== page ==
House Hacking: Garage Vent Fans, Thermostat Controlled

This project was brought about through an effort to reduce overall HVAC use during the summer; and the fact that no off the shelf product was available at the time of writing. Summer is in full swing here in San Diego, and with temps in the upper 80’s, the garage is a hot place to be with two vehicles parked inside at the end of the day. This in of itself isn’t bad; it becomes an issue when you have living space above said garage with two hot vehicles radiating heat into the walls and ceiling, thus adding to the heat mass that the A/C must work to cool off.
TL;DR- we take $125 in supplies and make something.
The above product is what we were looking for, but with a thermostat instead of a humidistat. We don’t have humidity here 😉 The cost at the time we first came across the product was $149 a piece, we need two. (It is listed at $119 as of 7/29/16.) This is on the pricey side for a product that doesn’t meet our needs out of the box. What to do?
A few sessions of searching later, this thermostat controller was consistently popping up on the list of items folks purchased. For $17, how could one go wrong? We found the brain of this project, now to plan out the rest of the needed items. This controller runs on 120v AC, so we will be looking for these types of parts versus 12v DC.
We installed this brand of fan to vent our server closet in our office here at 1850 Realty. Well, a couple of them with a thermostat that runs on USB power at 5v. This 120v model is rated at 110 cubic feet per minute of airflow, and is about the right diameter to work with the vent openings we have in our garage. We added four of these to our cart.
We needed something to house our thermostat and outlets, and found this handy dandy box. This with a few more sundries and our project was ready to begin.
One of our two vents- not much airflow with the louvers and pest screen. These measure 14 inches by 4.5 inches. We couldn’t find any registers readily available, so we will fabricate from square one.
Fast forward to a time when our supplies have arrived and a trip to the hardware store has been done as well. We procure some appropriate gauge sheet metal, and begin scoring lines for our vent plates to trim in the metal brake. A metal score tool etches like butter in this mild steel. We opt to have one inch overlap in all directions, for an overall size of 16×6.5 inches.
We line up our first of three cuts, this is an “easy” project so far!
After all of our cuts are made, I notice some blotches appearing here and there. Sheet metal is fu&%ing sharp, one of my fingers was cut and I didn’t even feel it. After cleaning up this mess, it is time to continue.
The next step was to measure our mounting points for the registers to the wall. Some work with a combination square found points on a diagonal from all four corners for a professional looking product. After drilling these, it is time to center our fans and get ready to cut the vents for them.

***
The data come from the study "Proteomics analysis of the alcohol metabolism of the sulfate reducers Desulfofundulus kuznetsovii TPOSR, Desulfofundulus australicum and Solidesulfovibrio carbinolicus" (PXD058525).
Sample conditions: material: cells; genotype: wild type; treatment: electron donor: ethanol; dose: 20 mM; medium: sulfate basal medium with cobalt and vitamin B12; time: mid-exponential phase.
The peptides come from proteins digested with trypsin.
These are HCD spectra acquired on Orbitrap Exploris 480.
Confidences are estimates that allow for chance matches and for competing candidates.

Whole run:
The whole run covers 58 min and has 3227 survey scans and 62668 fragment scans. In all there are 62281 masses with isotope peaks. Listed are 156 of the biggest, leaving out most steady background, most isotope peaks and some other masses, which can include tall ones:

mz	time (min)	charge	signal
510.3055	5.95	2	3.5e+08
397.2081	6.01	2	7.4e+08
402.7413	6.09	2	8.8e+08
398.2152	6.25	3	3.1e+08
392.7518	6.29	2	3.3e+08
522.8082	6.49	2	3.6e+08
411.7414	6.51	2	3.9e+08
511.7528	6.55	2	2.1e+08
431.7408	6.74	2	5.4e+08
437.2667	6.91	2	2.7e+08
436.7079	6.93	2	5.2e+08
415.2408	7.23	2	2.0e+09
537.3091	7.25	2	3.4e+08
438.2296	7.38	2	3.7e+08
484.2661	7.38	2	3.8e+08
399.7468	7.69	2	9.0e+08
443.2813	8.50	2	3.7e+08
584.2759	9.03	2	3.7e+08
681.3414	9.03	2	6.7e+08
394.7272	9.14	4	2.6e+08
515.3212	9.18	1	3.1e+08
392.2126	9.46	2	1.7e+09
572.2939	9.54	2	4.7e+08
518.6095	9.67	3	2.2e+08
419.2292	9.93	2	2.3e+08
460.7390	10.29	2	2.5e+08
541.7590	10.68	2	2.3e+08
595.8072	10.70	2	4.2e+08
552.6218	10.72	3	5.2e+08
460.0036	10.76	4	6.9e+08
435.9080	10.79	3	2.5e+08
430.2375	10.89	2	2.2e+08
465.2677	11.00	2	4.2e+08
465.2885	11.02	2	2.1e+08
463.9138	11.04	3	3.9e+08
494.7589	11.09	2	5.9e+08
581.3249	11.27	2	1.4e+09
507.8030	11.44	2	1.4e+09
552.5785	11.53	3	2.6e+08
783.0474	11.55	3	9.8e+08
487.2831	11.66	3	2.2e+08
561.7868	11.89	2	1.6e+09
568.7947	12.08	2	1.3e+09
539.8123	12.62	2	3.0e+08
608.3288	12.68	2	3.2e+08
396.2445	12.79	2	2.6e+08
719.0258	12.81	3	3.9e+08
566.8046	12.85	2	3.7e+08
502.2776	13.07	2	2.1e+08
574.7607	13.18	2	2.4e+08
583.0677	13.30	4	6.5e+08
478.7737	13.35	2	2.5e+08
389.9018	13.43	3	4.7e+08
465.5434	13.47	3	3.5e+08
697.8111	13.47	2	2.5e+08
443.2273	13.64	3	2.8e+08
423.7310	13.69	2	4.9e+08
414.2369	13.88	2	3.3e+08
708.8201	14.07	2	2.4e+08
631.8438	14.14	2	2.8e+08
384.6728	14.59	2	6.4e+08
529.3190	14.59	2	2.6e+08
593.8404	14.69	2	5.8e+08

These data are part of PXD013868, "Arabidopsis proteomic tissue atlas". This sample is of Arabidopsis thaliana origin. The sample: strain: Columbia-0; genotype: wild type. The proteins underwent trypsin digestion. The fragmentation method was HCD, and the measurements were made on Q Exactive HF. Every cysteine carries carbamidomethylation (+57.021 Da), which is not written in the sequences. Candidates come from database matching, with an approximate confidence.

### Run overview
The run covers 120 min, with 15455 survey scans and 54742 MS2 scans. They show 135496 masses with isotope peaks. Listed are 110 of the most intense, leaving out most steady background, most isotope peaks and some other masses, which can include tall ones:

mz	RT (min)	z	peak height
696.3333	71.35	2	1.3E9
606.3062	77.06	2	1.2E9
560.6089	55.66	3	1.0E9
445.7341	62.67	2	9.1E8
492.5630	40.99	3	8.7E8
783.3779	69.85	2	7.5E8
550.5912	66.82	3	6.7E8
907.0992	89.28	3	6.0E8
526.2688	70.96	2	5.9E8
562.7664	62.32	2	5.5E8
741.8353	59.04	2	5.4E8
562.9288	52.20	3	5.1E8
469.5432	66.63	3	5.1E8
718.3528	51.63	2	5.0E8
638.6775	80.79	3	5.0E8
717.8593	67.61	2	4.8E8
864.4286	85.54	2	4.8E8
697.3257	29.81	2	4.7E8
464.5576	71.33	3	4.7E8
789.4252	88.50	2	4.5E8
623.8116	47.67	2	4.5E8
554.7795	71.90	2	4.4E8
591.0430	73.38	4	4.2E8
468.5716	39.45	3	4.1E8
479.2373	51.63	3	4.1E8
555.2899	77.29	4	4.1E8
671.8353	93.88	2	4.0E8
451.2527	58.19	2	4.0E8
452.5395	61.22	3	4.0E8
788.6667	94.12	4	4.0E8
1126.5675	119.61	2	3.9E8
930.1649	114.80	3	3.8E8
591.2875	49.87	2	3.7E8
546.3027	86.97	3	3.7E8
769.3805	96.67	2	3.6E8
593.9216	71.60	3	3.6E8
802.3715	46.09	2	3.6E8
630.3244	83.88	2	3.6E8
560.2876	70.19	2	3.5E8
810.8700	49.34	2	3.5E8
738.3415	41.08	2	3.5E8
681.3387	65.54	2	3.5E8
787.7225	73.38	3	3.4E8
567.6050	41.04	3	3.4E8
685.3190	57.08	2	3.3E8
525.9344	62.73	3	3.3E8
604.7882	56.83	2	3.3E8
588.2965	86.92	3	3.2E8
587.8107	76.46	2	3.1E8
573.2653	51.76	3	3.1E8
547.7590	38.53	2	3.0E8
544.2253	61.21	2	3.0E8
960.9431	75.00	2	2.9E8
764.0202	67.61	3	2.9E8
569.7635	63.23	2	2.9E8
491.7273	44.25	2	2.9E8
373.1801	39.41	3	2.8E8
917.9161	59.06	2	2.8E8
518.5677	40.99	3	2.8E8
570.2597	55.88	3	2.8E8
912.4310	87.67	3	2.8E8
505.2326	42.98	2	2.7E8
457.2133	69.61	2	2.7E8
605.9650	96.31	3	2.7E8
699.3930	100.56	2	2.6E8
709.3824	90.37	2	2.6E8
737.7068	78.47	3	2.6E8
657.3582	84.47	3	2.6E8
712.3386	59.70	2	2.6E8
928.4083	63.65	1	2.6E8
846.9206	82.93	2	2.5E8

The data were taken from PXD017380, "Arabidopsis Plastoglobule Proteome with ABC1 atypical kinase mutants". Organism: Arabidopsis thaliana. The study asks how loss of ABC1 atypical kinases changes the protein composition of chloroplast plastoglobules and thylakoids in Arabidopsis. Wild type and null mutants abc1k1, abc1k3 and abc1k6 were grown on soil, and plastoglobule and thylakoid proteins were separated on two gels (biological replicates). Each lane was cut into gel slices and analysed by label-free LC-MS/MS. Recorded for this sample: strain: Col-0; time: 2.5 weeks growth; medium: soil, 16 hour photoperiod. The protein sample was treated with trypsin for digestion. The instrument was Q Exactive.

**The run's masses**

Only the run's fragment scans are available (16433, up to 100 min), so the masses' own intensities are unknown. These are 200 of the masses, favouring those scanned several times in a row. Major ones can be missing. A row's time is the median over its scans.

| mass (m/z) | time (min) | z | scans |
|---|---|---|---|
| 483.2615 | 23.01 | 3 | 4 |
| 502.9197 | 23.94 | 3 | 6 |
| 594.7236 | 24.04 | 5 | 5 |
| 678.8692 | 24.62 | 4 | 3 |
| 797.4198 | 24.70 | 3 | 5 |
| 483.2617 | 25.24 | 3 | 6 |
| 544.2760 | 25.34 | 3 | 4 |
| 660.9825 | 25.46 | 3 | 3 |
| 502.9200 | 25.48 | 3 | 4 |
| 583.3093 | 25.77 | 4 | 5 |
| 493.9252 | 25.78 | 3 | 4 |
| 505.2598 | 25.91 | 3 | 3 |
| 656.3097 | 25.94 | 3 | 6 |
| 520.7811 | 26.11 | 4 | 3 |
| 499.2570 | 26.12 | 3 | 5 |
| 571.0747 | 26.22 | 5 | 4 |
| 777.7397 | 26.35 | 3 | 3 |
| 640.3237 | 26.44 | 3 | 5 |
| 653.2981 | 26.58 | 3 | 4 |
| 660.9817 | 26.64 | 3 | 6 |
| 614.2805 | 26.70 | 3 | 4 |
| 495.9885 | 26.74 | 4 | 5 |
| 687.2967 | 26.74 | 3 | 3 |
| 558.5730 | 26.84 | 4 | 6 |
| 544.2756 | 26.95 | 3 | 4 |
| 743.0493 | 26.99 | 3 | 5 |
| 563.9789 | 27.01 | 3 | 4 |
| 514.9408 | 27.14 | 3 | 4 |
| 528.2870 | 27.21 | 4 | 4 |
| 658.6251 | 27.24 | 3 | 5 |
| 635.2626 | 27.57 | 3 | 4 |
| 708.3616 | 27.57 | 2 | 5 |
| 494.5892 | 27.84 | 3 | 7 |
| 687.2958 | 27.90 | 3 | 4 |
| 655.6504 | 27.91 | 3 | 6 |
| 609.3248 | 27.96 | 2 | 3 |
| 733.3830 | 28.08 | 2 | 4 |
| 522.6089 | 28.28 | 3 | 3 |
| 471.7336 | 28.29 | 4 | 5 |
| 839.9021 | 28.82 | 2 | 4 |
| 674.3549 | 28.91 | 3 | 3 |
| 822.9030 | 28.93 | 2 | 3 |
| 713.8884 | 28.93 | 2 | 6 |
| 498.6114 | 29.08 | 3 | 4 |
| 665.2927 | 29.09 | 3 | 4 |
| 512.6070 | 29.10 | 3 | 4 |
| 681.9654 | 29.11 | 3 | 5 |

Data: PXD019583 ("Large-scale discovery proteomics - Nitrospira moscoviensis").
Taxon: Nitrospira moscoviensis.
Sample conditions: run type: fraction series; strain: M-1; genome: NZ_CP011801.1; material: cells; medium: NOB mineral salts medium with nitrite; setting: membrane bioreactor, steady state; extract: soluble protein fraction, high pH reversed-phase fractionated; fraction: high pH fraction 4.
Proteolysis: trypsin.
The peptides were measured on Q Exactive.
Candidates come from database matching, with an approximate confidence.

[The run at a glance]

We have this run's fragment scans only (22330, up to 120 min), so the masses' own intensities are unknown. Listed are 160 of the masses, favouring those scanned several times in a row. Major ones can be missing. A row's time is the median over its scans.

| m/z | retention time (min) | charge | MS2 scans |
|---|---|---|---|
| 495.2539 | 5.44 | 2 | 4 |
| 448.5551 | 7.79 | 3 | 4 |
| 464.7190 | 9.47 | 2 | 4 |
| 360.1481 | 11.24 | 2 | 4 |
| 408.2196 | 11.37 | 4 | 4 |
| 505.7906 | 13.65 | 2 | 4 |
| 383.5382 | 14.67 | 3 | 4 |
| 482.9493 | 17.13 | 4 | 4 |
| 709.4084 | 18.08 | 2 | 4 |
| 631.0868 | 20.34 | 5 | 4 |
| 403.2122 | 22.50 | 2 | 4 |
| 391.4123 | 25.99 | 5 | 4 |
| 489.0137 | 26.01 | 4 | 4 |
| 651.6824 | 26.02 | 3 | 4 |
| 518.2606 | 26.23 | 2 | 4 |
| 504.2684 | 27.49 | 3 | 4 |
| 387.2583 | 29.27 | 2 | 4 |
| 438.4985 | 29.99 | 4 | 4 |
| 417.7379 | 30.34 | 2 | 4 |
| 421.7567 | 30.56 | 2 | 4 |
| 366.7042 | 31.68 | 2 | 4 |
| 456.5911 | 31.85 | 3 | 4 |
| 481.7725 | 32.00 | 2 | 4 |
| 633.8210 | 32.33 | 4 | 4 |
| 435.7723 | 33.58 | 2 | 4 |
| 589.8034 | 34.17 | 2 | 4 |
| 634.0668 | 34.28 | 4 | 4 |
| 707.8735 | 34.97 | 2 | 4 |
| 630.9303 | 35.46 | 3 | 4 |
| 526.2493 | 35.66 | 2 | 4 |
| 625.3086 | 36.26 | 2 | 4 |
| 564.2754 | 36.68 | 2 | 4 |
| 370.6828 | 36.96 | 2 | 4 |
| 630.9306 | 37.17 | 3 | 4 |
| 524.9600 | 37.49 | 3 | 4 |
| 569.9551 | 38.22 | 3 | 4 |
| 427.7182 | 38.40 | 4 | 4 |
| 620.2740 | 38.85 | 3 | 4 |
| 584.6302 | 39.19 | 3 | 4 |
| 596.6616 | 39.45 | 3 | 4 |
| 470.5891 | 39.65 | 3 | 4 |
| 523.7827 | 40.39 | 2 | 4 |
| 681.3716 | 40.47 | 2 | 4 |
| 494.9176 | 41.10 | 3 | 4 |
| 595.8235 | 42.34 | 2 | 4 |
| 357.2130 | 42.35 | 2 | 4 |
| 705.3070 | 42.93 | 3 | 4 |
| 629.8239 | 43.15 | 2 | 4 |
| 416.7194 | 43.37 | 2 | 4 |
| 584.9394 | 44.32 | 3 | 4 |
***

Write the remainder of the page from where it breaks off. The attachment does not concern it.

Our fans measure 4 11/16 inches in diameter, so we need to cut a radius to match this. Luckily we have a radius jig for the plasma cutter! We measure everything multiple times, and cut once. Our video above shows just how fast and easy it can be.
Both plates have been cut out, next up is to place the fans and mark our mounting points.
This was one of the most tedious parts of the project- centering and squaring all four fans. Holes punched and drilled.
A few coats of lightly textured off white spray paint wrap up this phase of fabrication.
Back to the electrical side. We have an accessory cord, some outlets and a switch to bypass the thermostat if you want to use the fans to vent during a garage project. We couldn’t find a timer at our local store, and realize that would be a great way to run the system and have it turn off automatically. We will likely add this feature in at a later date. After a little jigsaw fitting, we decide on a configuration.
We mark all of our cuts, and drill access holes to use our pneumatic reciprocating saw to make easy work of the plastic.
We have succeeded in making one hell of a mess. Using a saw like this charges the plastic, and it sticks via static to everything :/
This just might work! We fit and install our outlets, switch and wiring.
It isn’t pretty at all. Leveling to install in line with our existing electrical fixtures.
Fans have been installed to both vents. We slipped cutting one hole, and you can see the error here. Our paint ran a bit as well. It gives this project some character from the start 🙂
We measured our electrical plugs for the fans, but were off 2 inches trying to line up our control box. We moved it up 5 inches to compensate. This is real life, not some fake Pinterest post.
Electrical is finished- the small wire stick up is the temperature sensor. We set the thermostat to cool to 80F, which should have it running for a few hours on a hot day. Testing will be done in a follow up post to see how we are actually doing.
We are up and running. We thought about having both vents pull air out of the garage, but we are sealed fairly well. We are using the bottom vent to push air in, and the top to pull air out. We will measure our power use- accounting for the load added here versus the run time reduction in our HVAC. Stay tuned for a follow up!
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